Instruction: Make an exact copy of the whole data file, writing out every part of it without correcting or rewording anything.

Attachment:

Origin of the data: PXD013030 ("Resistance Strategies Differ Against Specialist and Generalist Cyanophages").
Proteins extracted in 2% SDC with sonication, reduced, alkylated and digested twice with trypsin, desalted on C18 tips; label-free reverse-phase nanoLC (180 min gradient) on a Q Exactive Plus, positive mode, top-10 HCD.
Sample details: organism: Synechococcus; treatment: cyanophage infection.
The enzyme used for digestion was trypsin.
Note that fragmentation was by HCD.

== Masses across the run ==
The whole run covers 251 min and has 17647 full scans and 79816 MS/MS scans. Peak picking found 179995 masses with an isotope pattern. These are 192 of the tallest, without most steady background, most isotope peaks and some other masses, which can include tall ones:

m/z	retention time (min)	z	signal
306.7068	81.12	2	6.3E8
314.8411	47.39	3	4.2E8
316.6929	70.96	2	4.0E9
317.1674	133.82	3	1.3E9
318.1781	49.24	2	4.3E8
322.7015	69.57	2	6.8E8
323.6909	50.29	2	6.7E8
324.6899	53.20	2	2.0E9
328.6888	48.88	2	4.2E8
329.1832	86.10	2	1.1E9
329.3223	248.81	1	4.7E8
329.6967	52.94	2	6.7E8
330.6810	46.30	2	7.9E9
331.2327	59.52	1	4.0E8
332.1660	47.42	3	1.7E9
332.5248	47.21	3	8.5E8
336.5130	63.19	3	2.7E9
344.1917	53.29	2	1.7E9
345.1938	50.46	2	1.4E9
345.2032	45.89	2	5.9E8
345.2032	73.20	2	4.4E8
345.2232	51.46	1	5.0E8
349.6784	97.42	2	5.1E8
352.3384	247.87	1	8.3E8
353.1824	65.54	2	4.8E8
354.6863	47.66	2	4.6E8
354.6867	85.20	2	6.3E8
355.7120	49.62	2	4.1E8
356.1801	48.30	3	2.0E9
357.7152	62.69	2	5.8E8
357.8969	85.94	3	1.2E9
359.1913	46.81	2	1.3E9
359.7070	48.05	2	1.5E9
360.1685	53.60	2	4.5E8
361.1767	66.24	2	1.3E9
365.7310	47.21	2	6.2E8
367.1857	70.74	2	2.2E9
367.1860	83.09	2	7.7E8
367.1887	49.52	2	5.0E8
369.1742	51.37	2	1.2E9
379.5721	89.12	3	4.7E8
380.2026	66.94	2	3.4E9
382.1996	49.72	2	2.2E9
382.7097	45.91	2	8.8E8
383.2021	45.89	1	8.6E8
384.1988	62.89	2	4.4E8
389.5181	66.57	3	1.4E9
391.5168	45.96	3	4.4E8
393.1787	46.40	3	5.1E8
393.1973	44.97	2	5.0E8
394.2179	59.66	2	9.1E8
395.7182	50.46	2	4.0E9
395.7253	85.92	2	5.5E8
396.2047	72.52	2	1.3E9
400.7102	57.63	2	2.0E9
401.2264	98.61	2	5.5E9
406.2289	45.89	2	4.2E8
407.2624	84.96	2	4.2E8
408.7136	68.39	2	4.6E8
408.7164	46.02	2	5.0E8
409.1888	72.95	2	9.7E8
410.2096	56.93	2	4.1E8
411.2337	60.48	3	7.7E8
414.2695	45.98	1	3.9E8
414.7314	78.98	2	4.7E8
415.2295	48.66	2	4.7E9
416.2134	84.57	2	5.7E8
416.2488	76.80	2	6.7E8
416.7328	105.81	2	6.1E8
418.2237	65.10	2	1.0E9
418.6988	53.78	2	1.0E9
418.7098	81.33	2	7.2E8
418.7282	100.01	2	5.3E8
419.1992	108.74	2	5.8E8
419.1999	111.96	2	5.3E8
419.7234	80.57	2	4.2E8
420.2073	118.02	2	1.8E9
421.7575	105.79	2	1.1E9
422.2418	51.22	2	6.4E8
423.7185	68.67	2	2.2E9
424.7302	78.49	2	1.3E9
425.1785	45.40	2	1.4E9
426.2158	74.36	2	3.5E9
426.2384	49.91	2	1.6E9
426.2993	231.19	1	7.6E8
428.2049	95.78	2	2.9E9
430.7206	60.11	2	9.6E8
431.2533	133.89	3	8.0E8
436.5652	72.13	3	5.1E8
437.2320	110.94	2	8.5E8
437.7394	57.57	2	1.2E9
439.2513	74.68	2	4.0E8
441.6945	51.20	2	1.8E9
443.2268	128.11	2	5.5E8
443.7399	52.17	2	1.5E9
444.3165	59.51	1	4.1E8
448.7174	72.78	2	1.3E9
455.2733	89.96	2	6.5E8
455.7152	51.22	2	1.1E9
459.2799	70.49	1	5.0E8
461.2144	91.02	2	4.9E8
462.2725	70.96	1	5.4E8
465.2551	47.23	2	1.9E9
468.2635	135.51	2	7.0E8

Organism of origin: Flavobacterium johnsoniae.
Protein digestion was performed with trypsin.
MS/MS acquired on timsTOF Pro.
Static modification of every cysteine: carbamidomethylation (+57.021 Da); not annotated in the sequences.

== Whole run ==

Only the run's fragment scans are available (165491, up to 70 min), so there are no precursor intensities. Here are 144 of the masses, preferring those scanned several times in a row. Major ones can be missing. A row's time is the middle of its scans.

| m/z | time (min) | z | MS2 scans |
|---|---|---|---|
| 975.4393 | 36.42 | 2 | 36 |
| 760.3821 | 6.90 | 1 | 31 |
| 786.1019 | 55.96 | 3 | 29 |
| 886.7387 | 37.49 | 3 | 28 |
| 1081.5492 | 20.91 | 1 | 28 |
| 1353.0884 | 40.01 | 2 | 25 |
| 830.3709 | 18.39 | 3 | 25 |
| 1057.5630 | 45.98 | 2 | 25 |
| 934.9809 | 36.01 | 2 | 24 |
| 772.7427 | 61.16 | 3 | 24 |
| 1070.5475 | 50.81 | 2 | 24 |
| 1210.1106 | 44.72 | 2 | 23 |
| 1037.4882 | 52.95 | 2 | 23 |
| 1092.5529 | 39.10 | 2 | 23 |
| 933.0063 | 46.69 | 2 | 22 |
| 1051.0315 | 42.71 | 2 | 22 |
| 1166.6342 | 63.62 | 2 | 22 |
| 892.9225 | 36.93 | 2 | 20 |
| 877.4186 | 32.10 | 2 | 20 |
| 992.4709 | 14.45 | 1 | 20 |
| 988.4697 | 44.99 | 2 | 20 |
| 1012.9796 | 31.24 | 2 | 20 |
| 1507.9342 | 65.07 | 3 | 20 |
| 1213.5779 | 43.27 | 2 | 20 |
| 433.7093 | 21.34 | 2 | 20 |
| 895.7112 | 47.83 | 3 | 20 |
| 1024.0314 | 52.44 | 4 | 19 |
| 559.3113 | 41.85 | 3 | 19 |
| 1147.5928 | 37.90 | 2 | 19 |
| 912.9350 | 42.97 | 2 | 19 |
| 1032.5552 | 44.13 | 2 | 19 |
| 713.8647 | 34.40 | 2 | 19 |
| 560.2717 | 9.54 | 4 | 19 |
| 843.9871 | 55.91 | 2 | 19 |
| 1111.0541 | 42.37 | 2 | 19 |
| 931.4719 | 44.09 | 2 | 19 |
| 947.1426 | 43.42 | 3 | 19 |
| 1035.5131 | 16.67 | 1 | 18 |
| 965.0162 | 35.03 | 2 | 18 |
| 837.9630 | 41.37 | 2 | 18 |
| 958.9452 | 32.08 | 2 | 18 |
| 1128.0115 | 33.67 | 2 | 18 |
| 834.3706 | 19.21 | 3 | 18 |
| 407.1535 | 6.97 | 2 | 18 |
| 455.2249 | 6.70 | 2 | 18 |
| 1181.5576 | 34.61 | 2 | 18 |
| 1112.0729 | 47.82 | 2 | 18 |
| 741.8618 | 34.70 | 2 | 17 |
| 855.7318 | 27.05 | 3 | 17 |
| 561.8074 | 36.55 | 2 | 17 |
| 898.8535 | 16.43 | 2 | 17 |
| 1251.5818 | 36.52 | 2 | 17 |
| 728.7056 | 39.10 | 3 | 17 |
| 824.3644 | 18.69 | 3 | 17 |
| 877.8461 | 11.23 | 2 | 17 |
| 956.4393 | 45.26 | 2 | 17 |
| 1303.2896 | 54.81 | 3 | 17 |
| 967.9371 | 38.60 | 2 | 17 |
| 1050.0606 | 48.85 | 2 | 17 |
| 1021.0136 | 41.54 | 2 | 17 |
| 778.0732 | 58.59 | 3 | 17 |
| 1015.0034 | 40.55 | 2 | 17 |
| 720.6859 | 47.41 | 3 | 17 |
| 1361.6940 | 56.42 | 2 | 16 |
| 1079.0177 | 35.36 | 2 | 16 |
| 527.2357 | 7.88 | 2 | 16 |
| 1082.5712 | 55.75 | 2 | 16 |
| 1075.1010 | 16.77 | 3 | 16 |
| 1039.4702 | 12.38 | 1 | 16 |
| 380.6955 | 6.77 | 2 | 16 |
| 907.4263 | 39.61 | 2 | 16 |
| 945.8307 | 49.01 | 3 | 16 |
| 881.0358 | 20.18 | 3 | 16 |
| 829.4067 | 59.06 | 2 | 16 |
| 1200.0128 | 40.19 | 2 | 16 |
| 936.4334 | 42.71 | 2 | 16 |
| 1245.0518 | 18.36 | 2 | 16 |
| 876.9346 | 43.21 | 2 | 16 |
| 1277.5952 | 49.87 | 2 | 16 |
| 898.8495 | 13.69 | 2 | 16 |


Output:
Origin of the data: PXD013030 ("Resistance Strategies Differ Against Specialist and Generalist Cyanophages").
Proteins extracted in 2% SDC with sonication, reduced, alkylated and digested twice with trypsin, desalted on C18 tips; label-free reverse-phase nanoLC (180 min gradient) on a Q Exactive Plus, positive mode, top-10 HCD.
Sample details: organism: Synechococcus; treatment: cyanophage infection.
The enzyme used for digestion was trypsin.
Note that fragmentation was by HCD.

== Masses across the run ==
The whole run covers 251 min and has 17647 full scans and 79816 MS/MS scans. Peak picking found 179995 masses with an isotope pattern. These are 192 of the tallest, without most steady background, most isotope peaks and some other masses, which can include tall ones:

m/z	retention time (min)	z	signal
306.7068	81.12	2	6.3E8
314.8411	47.39	3	4.2E8
316.6929	70.96	2	4.0E9
317.1674	133.82	3	1.3E9
318.1781	49.24	2	4.3E8
322.7015	69.57	2	6.8E8
323.6909	50.29	2	6.7E8
324.6899	53.20	2	2.0E9
328.6888	48.88	2	4.2E8
329.1832	86.10	2	1.1E9
329.3223	248.81	1	4.7E8
329.6967	52.94	2	6.7E8
330.6810	46.30	2	7.9E9
331.2327	59.52	1	4.0E8
332.1660	47.42	3	1.7E9
332.5248	47.21	3	8.5E8
336.5130	63.19	3	2.7E9
344.1917	53.29	2	1.7E9
345.1938	50.46	2	1.4E9
345.2032	45.89	2	5.9E8
345.2032	73.20	2	4.4E8
345.2232	51.46	1	5.0E8
349.6784	97.42	2	5.1E8
352.3384	247.87	1	8.3E8
353.1824	65.54	2	4.8E8
354.6863	47.66	2	4.6E8
354.6867	85.20	2	6.3E8
355.7120	49.62	2	4.1E8
356.1801	48.30	3	2.0E9
357.7152	62.69	2	5.8E8
357.8969	85.94	3	1.2E9
359.1913	46.81	2	1.3E9
359.7070	48.05	2	1.5E9
360.1685	53.60	2	4.5E8
361.1767	66.24	2	1.3E9
365.7310	47.21	2	6.2E8
367.1857	70.74	2	2.2E9
367.1860	83.09	2	7.7E8
367.1887	49.52	2	5.0E8
369.1742	51.37	2	1.2E9
379.5721	89.12	3	4.7E8
380.2026	66.94	2	3.4E9
382.1996	49.72	2	2.2E9
382.7097	45.91	2	8.8E8
383.2021	45.89	1	8.6E8
384.1988	62.89	2	4.4E8
389.5181	66.57	3	1.4E9
391.5168	45.96	3	4.4E8
393.1787	46.40	3	5.1E8
393.1973	44.97	2	5.0E8
394.2179	59.66	2	9.1E8
395.7182	50.46	2	4.0E9
395.7253	85.92	2	5.5E8
396.2047	72.52	2	1.3E9
400.7102	57.63	2	2.0E9
401.2264	98.61	2	5.5E9
406.2289	45.89	2	4.2E8
407.2624	84.96	2	4.2E8
408.7136	68.39	2	4.6E8
408.7164	46.02	2	5.0E8
409.1888	72.95	2	9.7E8
410.2096	56.93	2	4.1E8
411.2337	60.48	3	7.7E8
414.2695	45.98	1	3.9E8
414.7314	78.98	2	4.7E8
415.2295	48.66	2	4.7E9
416.2134	84.57	2	5.7E8
416.2488	76.80	2	6.7E8
416.7328	105.81	2	6.1E8
418.2237	65.10	2	1.0E9
418.6988	53.78	2	1.0E9
418.7098	81.33	2	7.2E8
418.7282	100.01	2	5.3E8
419.1992	108.74	2	5.8E8
419.1999	111.96	2	5.3E8
419.7234	80.57	2	4.2E8
420.2073	118.02	2	1.8E9
421.7575	105.79	2	1.1E9
422.2418	51.22	2	6.4E8
423.7185	68.67	2	2.2E9
424.7302	78.49	2	1.3E9
425.1785	45.40	2	1.4E9
426.2158	74.36	2	3.5E9
426.2384	49.91	2	1.6E9
426.2993	231.19	1	7.6E8
428.2049	95.78	2	2.9E9
430.7206	60.11	2	9.6E8
431.2533	133.89	3	8.0E8
436.5652	72.13	3	5.1E8
437.2320	110.94	2	8.5E8
437.7394	57.57	2	1.2E9
439.2513	74.68	2	4.0E8
441.6945	51.20	2	1.8E9
443.2268	128.11	2	5.5E8
443.7399	52.17	2	1.5E9
444.3165	59.51	1	4.1E8
448.7174	72.78	2	1.3E9
455.2733	89.96	2	6.5E8
455.7152	51.22	2	1.1E9
459.2799	70.49	1	5.0E8
461.2144	91.02	2	4.9E8
462.2725	70.96	1	5.4E8
465.2551	47.23	2	1.9E9
468.2635	135.51	2	7.0E8

Organism of origin: Flavobacterium johnsoniae.
Protein digestion was performed with trypsin.
MS/MS acquired on timsTOF Pro.
Static modification of every cysteine: carbamidomethylation (+57.021 Da); not annotated in the sequences.

== Whole run ==

Only the run's fragment scans are available (165491, up to 70 min), so there are no precursor intensities. Here are 144 of the masses, preferring those scanned several times in a row. Major ones can be missing. A row's time is the middle of its scans.

| m/z | time (min) | z | MS2 scans |
|---|---|---|---|
| 975.4393 | 36.42 | 2 | 36 |
| 760.3821 | 6.90 | 1 | 31 |
| 786.1019 | 55.96 | 3 | 29 |
| 886.7387 | 37.49 | 3 | 28 |
| 1081.5492 | 20.91 | 1 | 28 |
| 1353.0884 | 40.01 | 2 | 25 |
| 830.3709 | 18.39 | 3 | 25 |
| 1057.5630 | 45.98 | 2 | 25 |
| 934.9809 | 36.01 | 2 | 24 |
| 772.7427 | 61.16 | 3 | 24 |
| 1070.5475 | 50.81 | 2 | 24 |
| 1210.1106 | 44.72 | 2 | 23 |
| 1037.4882 | 52.95 | 2 | 23 |
| 1092.5529 | 39.10 | 2 | 23 |
| 933.0063 | 46.69 | 2 | 22 |
| 1051.0315 | 42.71 | 2 | 22 |
| 1166.6342 | 63.62 | 2 | 22 |
| 892.9225 | 36.93 | 2 | 20 |
| 877.4186 | 32.10 | 2 | 20 |
| 992.4709 | 14.45 | 1 | 20 |
| 988.4697 | 44.99 | 2 | 20 |
| 1012.9796 | 31.24 | 2 | 20 |
| 1507.9342 | 65.07 | 3 | 20 |
| 1213.5779 | 43.27 | 2 | 20 |
| 433.7093 | 21.34 | 2 | 20 |
| 895.7112 | 47.83 | 3 | 20 |
| 1024.0314 | 52.44 | 4 | 19 |
| 559.3113 | 41.85 | 3 | 19 |
| 1147.5928 | 37.90 | 2 | 19 |
| 912.9350 | 42.97 | 2 | 19 |
| 1032.5552 | 44.13 | 2 | 19 |
| 713.8647 | 34.40 | 2 | 19 |
| 560.2717 | 9.54 | 4 | 19 |
| 843.9871 | 55.91 | 2 | 19 |
| 1111.0541 | 42.37 | 2 | 19 |
| 931.4719 | 44.09 | 2 | 19 |
| 947.1426 | 43.42 | 3 | 19 |
| 1035.5131 | 16.67 | 1 | 18 |
| 965.0162 | 35.03 | 2 | 18 |
| 837.9630 | 41.37 | 2 | 18 |
| 958.9452 | 32.08 | 2 | 18 |
| 1128.0115 | 33.67 | 2 | 18 |
| 834.3706 | 19.21 | 3 | 18 |
| 407.1535 | 6.97 | 2 | 18 |
| 455.2249 | 6.70 | 2 | 18 |
| 1181.5576 | 34.61 | 2 | 18 |
| 1112.0729 | 47.82 | 2 | 18 |
| 741.8618 | 34.70 | 2 | 17 |
| 855.7318 | 27.05 | 3 | 17 |
| 561.8074 | 36.55 | 2 | 17 |
| 898.8535 | 16.43 | 2 | 17 |
| 1251.5818 | 36.52 | 2 | 17 |
| 728.7056 | 39.10 | 3 | 17 |
| 824.3644 | 18.69 | 3 | 17 |
| 877.8461 | 11.23 | 2 | 17 |
| 956.4393 | 45.26 | 2 | 17 |
| 1303.2896 | 54.81 | 3 | 17 |
| 967.9371 | 38.60 | 2 | 17 |
| 1050.0606 | 48.85 | 2 | 17 |
| 1021.0136 | 41.54 | 2 | 17 |
| 778.0732 | 58.59 | 3 | 17 |
| 1015.0034 | 40.55 | 2 | 17 |
| 720.6859 | 47.41 | 3 | 17 |
| 1361.6940 | 56.42 | 2 | 16 |
| 1079.0177 | 35.36 | 2 | 16 |
| 527.2357 | 7.88 | 2 | 16 |
| 1082.5712 | 55.75 | 2 | 16 |
| 1075.1010 | 16.77 | 3 | 16 |
| 1039.4702 | 12.38 | 1 | 16 |
| 380.6955 | 6.77 | 2 | 16 |
| 907.4263 | 39.61 | 2 | 16 |
| 945.8307 | 49.01 | 3 | 16 |
| 881.0358 | 20.18 | 3 | 16 |
| 829.4067 | 59.06 | 2 | 16 |
| 1200.0128 | 40.19 | 2 | 16 |
| 936.4334 | 42.71 | 2 | 16 |
| 1245.0518 | 18.36 | 2 | 16 |
| 876.9346 | 43.21 | 2 | 16 |
| 1277.5952 | 49.87 | 2 | 16 |
| 898.8495 | 13.69 | 2 | 16 |